SPRINGFIELD – A two-year-old temporary Illinois income tax increase should become permanent to pay an increasing state portion of employee pension costs through 2019, a top House Democrat said Wednesday.
Deputy Majority Leader Lou Lang’s proposal to shrink a $96 billion deficit in five state retirement systems also would increase the retirement age to 67 and increase employee contributions by 3 percentage points.
The Skokie Democrat called his entry into the yearslong struggle to find a pension solution an idea that would meet with a judge’s constitutional approval, compared to others that tinker with post-retirement cost-of-living increases.
“This is a plan that’s constitutional, that’s fundable,” Lang said at a state Capitol news conference.
Lang did not address the common claim that the state’s annual obligation to long-term retiree programs – more than $7 billion in the budget year that begins in July – already eats up the 67 percent income-tax increase Gov. Pat Quinn pushed into law in 2011 to reduce the state budget deficit. The evidence is in the $9 billion in overdue bills Illinois owes for goods and services, which has barely budged in that time.
“Including the income tax increase as part of the solution, to me, is already being part of the solution,” said Rep. Elaine Nekritz, a Northbrook Democrat who has been the focal point on a House solution. “It’s actually how we’re making the pension payments right now.”
Lang said he had given House Speaker Michael Madigan an outline of the measure. Madigan spokesman Steve Brown later said Lang’s legislation is among those the Chicago Democrat is considering in seeking a solution.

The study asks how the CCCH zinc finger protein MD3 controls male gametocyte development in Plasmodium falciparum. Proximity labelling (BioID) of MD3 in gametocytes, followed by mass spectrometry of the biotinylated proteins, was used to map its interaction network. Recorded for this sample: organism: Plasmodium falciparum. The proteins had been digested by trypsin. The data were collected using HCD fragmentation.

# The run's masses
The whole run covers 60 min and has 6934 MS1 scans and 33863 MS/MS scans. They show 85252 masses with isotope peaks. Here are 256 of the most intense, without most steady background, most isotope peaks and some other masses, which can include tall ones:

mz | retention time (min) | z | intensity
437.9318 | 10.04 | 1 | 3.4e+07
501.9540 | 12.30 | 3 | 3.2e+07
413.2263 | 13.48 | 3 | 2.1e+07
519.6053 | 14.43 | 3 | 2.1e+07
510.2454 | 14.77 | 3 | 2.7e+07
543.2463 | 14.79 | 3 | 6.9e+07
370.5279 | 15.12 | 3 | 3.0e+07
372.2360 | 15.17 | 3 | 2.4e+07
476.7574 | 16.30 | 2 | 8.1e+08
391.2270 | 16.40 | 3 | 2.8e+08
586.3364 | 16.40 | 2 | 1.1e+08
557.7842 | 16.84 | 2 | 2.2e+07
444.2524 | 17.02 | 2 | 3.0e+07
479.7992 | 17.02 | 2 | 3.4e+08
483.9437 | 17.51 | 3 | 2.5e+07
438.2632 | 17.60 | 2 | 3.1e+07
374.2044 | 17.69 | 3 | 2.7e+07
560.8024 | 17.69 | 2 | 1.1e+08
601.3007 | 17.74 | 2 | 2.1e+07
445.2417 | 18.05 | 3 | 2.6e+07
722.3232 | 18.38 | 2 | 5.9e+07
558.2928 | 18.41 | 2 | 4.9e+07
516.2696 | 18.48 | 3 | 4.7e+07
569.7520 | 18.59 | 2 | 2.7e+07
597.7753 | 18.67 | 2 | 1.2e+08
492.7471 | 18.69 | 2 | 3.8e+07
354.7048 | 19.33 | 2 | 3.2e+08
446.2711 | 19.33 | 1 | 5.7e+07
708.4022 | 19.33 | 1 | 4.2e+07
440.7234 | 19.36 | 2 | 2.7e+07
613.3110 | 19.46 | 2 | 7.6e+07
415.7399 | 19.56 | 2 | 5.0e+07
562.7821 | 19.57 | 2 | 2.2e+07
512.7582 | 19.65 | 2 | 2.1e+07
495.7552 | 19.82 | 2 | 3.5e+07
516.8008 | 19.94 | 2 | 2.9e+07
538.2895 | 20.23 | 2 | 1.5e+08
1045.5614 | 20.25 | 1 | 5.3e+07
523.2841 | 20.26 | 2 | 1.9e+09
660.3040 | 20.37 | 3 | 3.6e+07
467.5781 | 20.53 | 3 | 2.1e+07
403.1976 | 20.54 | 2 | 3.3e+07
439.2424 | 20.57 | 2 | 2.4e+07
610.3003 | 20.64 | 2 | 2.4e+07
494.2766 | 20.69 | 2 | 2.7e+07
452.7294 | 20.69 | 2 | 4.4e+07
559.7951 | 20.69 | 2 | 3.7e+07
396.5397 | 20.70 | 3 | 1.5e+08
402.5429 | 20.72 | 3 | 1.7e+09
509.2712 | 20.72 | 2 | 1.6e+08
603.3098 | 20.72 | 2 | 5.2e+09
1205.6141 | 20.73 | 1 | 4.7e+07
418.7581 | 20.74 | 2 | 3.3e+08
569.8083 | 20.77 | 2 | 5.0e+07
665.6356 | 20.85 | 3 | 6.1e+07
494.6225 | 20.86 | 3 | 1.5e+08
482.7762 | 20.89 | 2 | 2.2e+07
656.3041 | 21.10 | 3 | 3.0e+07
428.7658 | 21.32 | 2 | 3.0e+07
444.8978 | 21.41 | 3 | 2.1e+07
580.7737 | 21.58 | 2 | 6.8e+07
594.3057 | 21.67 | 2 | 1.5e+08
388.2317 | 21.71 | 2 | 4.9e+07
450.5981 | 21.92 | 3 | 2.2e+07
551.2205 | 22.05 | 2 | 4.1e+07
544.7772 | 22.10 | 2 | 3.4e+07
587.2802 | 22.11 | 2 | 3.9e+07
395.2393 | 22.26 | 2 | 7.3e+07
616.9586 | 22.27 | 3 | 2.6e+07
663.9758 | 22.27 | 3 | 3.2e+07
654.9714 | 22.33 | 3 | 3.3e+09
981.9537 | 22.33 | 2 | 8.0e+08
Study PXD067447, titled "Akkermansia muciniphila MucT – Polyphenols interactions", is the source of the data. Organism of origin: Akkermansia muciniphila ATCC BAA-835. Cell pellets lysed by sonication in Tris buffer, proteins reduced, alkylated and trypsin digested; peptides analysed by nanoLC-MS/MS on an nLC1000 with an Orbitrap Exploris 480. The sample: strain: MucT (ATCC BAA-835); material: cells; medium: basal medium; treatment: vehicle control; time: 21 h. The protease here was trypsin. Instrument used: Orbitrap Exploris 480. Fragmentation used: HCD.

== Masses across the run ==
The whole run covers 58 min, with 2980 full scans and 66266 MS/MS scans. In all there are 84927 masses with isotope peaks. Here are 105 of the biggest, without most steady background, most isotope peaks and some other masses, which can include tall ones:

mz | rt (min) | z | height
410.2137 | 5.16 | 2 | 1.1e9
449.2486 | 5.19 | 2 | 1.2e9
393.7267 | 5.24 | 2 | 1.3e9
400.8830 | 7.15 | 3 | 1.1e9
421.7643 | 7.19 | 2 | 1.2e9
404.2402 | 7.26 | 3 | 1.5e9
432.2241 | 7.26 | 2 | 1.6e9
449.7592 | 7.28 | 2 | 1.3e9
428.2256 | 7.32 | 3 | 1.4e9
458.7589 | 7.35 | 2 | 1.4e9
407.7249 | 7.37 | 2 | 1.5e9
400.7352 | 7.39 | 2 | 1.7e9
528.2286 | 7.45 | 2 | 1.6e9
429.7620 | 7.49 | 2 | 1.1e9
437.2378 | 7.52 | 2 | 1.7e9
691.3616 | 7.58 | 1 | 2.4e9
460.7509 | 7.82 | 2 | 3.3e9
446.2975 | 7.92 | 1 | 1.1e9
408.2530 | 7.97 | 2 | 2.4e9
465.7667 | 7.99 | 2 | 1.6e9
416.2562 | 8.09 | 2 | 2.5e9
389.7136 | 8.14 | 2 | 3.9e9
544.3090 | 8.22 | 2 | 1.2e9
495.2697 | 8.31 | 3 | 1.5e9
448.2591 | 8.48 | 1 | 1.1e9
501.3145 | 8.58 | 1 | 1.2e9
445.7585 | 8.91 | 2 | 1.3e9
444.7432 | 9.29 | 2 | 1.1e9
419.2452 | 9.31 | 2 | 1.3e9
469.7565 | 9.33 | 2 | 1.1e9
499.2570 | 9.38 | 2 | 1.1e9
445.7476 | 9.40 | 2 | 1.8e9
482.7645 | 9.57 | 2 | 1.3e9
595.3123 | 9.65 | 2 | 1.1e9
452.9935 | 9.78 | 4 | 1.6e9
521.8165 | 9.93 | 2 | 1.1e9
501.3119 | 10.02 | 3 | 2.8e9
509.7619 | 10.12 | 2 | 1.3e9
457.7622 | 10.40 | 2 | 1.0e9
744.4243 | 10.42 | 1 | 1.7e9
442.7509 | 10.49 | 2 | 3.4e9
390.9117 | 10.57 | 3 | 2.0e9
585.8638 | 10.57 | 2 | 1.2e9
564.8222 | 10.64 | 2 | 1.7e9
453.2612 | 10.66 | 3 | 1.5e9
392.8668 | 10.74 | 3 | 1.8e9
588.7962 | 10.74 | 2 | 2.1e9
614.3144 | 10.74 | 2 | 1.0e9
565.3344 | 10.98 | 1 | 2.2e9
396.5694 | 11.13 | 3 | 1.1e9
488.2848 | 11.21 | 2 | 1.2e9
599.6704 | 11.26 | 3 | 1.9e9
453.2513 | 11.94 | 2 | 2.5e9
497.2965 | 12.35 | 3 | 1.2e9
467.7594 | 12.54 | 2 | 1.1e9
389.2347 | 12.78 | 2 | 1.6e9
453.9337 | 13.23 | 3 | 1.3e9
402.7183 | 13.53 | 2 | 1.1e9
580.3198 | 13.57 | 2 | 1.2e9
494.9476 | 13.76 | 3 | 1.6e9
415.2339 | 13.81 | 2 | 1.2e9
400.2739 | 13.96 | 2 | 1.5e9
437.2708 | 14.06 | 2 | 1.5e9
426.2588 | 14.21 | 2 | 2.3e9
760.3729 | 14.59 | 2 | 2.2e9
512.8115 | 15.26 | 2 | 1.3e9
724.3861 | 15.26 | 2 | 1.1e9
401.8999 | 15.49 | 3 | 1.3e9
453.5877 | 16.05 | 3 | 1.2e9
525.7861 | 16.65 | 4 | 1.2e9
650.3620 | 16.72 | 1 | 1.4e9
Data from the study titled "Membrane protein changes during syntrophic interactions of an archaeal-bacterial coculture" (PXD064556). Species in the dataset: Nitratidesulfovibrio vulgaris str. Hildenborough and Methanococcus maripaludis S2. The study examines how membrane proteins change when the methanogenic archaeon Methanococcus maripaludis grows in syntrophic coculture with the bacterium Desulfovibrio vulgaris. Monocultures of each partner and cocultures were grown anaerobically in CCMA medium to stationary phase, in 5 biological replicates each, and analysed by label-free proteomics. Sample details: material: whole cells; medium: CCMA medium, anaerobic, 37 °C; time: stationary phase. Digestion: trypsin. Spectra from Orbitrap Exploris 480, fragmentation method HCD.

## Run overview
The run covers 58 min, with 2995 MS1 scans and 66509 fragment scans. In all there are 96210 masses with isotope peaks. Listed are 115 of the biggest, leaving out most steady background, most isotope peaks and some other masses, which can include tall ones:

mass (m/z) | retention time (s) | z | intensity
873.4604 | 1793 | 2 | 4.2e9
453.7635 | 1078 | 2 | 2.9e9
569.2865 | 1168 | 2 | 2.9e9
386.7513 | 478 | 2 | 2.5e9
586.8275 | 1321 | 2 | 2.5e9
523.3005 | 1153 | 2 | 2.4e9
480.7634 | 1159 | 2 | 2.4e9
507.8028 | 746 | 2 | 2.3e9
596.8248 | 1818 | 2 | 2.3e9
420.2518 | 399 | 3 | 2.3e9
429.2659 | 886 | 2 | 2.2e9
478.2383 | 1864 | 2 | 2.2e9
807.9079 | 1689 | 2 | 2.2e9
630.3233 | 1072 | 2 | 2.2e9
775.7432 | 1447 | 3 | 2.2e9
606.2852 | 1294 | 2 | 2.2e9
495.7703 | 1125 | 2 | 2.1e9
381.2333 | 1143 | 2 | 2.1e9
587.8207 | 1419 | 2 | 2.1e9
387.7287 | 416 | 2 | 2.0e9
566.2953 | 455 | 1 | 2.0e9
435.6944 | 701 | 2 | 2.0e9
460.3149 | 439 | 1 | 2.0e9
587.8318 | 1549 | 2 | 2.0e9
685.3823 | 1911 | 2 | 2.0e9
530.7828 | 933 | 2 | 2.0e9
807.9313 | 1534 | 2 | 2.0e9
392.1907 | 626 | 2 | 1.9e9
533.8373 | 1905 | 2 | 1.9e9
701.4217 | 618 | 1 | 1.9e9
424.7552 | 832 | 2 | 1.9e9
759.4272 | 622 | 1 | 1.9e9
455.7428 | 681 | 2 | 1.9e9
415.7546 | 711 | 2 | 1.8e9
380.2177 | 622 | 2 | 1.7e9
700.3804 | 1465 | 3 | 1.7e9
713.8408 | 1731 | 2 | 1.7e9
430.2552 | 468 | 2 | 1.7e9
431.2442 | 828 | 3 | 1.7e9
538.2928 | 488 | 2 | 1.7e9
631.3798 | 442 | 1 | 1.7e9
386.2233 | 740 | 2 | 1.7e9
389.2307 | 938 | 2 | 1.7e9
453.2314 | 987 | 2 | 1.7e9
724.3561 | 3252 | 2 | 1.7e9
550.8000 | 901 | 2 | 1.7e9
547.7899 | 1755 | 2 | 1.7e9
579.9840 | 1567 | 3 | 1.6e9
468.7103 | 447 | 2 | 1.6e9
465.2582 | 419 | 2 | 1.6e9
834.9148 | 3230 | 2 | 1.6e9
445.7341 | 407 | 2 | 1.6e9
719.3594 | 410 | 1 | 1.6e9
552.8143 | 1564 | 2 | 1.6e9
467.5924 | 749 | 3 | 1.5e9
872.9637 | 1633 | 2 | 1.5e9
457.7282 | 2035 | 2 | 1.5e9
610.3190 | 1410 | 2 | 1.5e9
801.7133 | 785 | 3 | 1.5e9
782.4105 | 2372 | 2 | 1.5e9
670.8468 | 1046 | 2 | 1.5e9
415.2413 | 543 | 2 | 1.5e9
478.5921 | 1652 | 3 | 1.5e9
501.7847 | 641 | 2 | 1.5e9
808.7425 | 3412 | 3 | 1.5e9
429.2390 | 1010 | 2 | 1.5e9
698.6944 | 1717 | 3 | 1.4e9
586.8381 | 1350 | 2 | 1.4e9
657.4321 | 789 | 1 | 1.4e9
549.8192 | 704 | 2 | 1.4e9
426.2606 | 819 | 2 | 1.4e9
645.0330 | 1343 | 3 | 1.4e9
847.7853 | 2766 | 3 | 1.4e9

Plans by Nekritz, Democratic Senate President John Cullerton of Chicago, and Gov. Pat Quinn all have included other cost-saving measures, including increased worker contributions, less-generous benefits, and a shift of some teacher-pension costs to local school districts.
The idea is that because of decades of the state skimping on what it’s supposed to pay, reform has to include measures to reduce the state’s cost going forward. A payment of $7 billion is roughly one-quarter of what the state raises annually in general tax revenue.
“We have to deal with it on a comprehensive basis so it’s not just about revenue. It’s a lot more than that,” Democrat Quinn said Wednesday when asked about Lang’s proposed income-tax extension. Quinn would not say whether he supports keeping the tax increase in place beyond its 2014 expiration.
Lang, who also would shift teacher costs over several years, would offer taxpayers a $1 billion-a-year rebate beginning in 2020, the year a decade-old bond sale to raise pension-fund money is paid back.
Since 2011, new employees must work until age 67 before retiring. Current employees generally may retire at 60 with full benefits after eight years of state work.
Nekritz would raise the retirement age of current employees with allowances for their age and how close they are to retiring.
Her plan would completely reduce the system’s deficit in 30 years. Lang proposes revamping the payback schedule to come within 80 percent of full funding within 50 years.